One sign of progress is the increasing visibility of atheism and humanism. Although, as noted above, atheism is a fairly narrow and rather negative expression of worldview naturalism, it nevertheless is an expression. Attention drawn to atheism can bring naturalism into view as the parent philosophy, which can then recommend itself as the next positive and comprehensive step for atheists. As Richard Dawkins put it in an interview on the New Atheism with Gary Wolf in Wired (link is external), “…the big war is not between evolution and creationism, but between naturalism and supernaturalism.” Whether well-known atheists such as Dawkins, Sam Harris, Daniel Dennett and Christopher Hitchens will broaden their focus to advance an explicit, comprehensive naturalism is an open question. Such a development would of course be great news for naturalists, since the power of celebrity can move mountains, quickly.
Also riding the coattails of the New Atheism are several brands of humanism, most of which take a broadly progressive stance on politics and social policy (although there are a few conservative libertarians in the ranks, see here (link is external)). The humanist cause is championed by organizations such as the American Humanist Association, the Center for Inquiry Transnational, and most recently and visibly, the Humanist Chaplaincy at Harvard directed by Greg Epstein. Their emphasis, unlike the New Atheists and very much in line with the Center for Naturalism’s mission, is on developing a positive secular alternative to faith-based religions. But like atheism, non-theistic varieties of humanism (therefore secular humanism) take science-based naturalism as their metaphysical starting point, so in promoting humanism these organizations necessarily promote naturalism. Indeed, the Center for Inquiry recently initiated the Naturalism Research Project (link is external), with one conference already under its belt, and explicit mentions of naturalism appear more often in its magazine Free Inquiry, as for instance in a recent article (link is external) by CFI director Paul Kurtz.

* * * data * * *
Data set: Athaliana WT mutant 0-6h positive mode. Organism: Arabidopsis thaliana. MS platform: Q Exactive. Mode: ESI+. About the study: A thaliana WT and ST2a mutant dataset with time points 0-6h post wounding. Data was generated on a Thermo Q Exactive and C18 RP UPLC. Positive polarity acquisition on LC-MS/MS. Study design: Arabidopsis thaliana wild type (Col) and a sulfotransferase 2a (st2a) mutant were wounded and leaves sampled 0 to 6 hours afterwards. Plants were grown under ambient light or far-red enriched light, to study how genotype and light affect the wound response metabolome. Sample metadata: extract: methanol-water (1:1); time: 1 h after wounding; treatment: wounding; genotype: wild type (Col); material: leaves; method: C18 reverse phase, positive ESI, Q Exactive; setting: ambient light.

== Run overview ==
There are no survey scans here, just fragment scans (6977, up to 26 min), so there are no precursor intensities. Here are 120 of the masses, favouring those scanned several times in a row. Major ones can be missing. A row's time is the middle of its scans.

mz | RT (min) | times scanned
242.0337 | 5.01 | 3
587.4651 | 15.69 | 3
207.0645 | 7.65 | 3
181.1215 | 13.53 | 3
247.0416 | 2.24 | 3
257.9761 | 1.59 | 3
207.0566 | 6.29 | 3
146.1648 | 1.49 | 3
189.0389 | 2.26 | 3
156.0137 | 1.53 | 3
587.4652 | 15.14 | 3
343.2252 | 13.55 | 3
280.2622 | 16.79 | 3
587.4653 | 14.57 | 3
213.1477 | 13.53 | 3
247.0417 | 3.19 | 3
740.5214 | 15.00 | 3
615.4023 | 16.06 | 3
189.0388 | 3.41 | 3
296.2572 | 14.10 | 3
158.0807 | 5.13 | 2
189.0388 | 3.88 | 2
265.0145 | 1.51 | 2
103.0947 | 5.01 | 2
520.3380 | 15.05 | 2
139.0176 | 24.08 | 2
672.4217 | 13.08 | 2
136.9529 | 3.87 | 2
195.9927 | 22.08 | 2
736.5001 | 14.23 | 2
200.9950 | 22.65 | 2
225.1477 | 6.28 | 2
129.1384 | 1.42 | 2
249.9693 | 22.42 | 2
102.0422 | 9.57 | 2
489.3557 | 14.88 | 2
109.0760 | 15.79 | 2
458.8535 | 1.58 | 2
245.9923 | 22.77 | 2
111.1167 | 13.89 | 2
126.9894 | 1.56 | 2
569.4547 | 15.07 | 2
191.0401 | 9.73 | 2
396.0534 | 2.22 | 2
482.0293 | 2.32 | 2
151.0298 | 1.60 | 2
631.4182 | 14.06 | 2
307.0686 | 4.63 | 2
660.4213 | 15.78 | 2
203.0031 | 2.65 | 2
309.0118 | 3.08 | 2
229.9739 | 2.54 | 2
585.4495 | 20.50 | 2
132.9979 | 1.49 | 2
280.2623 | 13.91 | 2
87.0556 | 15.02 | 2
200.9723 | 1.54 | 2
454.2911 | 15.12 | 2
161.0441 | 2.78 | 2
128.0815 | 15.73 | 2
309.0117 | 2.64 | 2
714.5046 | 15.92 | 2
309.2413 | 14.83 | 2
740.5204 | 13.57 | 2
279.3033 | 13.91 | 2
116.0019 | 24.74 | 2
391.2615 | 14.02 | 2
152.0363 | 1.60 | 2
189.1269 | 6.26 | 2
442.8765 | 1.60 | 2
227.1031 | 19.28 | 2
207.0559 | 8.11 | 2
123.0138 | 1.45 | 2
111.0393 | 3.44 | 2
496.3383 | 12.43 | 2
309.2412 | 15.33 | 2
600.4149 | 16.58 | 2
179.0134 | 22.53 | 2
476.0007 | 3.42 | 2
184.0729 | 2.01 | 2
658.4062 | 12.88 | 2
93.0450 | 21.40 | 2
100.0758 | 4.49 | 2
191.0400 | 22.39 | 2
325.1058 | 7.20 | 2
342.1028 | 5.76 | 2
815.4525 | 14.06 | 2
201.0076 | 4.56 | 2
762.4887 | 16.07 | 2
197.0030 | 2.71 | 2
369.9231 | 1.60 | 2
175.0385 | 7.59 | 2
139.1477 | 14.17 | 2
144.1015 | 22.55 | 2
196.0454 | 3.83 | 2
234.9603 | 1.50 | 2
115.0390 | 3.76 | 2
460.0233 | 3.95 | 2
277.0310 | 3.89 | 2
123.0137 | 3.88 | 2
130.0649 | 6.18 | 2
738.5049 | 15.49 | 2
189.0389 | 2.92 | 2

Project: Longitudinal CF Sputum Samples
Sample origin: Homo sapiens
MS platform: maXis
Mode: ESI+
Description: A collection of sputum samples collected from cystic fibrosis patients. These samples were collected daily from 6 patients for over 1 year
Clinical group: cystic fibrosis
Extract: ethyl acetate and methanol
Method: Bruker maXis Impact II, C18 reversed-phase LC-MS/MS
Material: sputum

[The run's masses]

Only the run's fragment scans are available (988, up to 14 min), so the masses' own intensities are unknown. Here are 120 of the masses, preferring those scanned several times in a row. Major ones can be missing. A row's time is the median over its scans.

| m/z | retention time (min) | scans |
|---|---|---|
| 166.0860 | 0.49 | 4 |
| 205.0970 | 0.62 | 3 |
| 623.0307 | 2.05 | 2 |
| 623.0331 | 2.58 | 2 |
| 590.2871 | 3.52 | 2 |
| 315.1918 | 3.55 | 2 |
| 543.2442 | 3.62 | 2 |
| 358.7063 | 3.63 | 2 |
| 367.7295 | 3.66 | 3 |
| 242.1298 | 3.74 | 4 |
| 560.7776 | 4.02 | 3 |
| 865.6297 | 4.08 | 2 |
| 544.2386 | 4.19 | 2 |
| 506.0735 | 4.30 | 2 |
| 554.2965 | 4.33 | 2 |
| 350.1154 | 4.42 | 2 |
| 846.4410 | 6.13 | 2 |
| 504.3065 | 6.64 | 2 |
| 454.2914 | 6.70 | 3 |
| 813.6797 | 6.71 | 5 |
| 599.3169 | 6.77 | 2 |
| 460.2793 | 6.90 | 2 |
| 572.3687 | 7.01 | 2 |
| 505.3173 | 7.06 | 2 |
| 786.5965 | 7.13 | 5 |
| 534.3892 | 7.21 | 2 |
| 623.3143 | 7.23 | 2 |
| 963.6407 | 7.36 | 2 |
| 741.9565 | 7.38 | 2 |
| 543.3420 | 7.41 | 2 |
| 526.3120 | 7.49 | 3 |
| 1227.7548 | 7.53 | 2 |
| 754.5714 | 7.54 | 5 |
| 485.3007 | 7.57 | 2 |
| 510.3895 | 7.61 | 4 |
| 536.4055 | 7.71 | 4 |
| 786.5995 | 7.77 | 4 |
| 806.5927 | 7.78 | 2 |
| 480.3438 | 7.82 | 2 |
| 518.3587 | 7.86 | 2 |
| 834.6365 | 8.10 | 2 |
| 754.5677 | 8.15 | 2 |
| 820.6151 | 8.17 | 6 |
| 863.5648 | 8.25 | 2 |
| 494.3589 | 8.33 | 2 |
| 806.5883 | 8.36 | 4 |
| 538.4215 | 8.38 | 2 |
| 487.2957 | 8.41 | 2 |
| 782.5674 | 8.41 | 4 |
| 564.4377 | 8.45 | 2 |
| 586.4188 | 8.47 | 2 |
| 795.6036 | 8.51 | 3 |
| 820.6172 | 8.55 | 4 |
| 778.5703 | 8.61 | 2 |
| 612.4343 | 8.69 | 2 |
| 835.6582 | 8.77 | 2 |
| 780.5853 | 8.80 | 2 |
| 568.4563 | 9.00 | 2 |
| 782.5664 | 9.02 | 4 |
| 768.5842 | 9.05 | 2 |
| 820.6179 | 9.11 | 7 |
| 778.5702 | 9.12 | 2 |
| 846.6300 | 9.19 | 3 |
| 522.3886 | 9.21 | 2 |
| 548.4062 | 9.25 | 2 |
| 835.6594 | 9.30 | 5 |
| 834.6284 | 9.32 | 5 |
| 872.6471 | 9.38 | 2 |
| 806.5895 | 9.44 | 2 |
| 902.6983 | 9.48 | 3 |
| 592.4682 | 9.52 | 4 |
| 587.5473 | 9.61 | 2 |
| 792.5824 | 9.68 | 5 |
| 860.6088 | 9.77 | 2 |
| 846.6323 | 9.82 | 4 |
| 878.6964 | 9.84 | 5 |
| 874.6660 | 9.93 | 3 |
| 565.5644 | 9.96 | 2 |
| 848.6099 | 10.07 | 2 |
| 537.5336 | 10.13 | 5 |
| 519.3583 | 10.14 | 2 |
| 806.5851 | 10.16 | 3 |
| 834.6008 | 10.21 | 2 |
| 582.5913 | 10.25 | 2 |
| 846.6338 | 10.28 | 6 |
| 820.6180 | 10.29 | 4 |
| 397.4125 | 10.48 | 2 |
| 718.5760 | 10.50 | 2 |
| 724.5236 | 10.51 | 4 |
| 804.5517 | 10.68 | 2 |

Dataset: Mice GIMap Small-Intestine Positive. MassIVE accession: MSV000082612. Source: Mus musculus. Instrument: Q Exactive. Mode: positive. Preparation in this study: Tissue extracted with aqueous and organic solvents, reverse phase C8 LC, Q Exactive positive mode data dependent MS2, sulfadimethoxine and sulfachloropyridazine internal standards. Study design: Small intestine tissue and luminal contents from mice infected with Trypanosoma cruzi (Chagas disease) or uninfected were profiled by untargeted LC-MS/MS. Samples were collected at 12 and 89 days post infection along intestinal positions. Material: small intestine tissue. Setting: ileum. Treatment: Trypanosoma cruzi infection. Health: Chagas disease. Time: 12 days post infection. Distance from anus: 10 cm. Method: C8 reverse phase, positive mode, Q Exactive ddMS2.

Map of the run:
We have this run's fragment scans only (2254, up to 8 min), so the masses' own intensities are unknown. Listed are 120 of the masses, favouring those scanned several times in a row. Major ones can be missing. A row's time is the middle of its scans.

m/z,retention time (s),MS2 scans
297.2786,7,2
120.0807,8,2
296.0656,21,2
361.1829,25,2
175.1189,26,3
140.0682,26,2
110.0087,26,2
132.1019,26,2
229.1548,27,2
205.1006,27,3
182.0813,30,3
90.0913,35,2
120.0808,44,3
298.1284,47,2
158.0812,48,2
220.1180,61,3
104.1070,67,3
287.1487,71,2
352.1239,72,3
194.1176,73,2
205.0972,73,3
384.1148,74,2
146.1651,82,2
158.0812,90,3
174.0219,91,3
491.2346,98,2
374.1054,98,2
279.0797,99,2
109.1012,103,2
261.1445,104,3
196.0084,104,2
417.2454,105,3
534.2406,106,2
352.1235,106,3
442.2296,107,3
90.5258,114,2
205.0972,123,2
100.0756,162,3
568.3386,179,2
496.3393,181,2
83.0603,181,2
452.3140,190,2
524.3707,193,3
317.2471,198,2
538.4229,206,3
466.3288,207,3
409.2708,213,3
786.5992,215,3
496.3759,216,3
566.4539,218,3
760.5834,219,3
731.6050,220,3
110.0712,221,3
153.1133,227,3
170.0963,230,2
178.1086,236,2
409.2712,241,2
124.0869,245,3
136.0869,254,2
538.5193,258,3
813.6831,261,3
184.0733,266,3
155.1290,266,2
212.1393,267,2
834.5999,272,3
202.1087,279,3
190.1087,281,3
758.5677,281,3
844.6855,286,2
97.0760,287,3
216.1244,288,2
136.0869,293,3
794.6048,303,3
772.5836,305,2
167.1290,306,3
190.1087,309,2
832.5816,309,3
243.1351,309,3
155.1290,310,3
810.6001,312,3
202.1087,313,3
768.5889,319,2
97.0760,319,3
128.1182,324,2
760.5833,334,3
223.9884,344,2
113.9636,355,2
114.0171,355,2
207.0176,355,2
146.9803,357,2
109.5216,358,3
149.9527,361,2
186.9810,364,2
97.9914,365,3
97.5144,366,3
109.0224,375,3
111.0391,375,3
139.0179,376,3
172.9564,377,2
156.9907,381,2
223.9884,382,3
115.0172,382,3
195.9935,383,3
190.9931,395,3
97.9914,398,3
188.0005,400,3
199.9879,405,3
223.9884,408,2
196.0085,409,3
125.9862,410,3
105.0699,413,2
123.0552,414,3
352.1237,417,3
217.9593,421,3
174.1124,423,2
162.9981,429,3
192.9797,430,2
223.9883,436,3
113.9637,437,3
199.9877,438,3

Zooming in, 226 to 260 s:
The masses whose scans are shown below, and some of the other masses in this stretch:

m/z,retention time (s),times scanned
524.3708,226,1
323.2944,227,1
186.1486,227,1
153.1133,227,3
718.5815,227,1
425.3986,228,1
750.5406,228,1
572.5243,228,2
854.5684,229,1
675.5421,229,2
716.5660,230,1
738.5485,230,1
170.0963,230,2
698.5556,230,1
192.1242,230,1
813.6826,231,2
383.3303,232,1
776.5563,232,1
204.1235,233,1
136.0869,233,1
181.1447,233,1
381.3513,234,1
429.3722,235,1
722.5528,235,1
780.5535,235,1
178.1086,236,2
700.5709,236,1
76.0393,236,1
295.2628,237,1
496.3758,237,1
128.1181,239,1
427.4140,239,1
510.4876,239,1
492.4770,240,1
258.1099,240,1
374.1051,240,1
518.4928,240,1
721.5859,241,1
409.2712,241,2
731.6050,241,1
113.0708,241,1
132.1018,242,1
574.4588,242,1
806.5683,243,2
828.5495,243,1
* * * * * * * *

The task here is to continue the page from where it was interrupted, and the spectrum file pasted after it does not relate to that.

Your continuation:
The Humanist Chaplaincy at Harvard will award its 2008 Outstanding Lifetime Achievement Award in Cultural Humanism to Greg Graffin (link is external), a rock musician (he heads up the band Bad Religion) and anthropology professor. In a recent book (link is external) of email exchanges with theist Preston Jones, Graffin not only doubts God, but supernatural free will, and he draws out the consequences for attitudes and policies:
This is how I can feel compassionate toward criminals (even if I don’t excuse them) and why I vehemently oppose punishment (I favor rehabilitation and re-education), and I strongly oppose the death penalty…If we cannot consciously make sense of the stimuli it is no wonder we have the illusion of free will. (p. 94)
Here Graffin presents one of the humanistic implications of seeing ourselves as fully natural, caused creatures. Naturalism, by undercutting supernatural justifications for inequality and punitive social policies, lends support to progressive humanism (about which see here (link is external)). But again, it remains to be seen whether or not the humanist community will enlarge its perspective in the direction recommended by Naturalism.Org, that is, take on the implications of what it means for us to be completely natural creatures. Getting explicit about the global implications of naturalism for our self-conception can be a bit daunting, given the widespread assumption that human agents are, and must be, exceptions to empirically discovered laws of cause and effect in order to live meaningful and moral lives. It’s encouraging that Graffin, now in the academic and popular mainstream, has the guts to tell it like it is.
The New Atheism has been roundly criticized by some supernaturalists and naturalists for its contempt of faith-based religion, see here (link is external) for a recent example. Whether or not these charges have merit, it’s worth mentioning that naturalism, at least here at Naturalism.Org, tends to militate against such attitudes. Although we make a strong, unapologetic and rational case for sticking with science as the basis for belief, by our lights contempt for those who don’t is fundamentally unwarranted. Anti-naturalists and naturalists, equally, end up with their worldviews as a function of the vagaries of genetics and life experience. Some individuals are more inclined than others to want certainty, others are more open to new experience, and we are all heavily influenced by the beliefs and mores of our culture and peers. Understanding the contingency of our worldview – that we could have grown up to be the theist, not the naturalist – makes it more difficult to feel contempt for our ideological adversaries. Rather, we simply feel lucky and grateful not to be saddled with their beliefs (they feel the same way, of course). So, as much as we take naturalism as superior to supernaturalism, and as hard as we work to advance it (“meme (link is external)” it), we shouldn’t act morally superior to theists. Moreover, the naturalist understands that human variability being what it is, disagreements about worldviews will likely persist indefinitely, in which case the only long-term solution is peaceful co-existence in an open society (link is external). Demonization and belittling of those of different beliefs is therefore unadvisable, both as a strategy for conversion and as a modus vivendi in a pluralistic culture.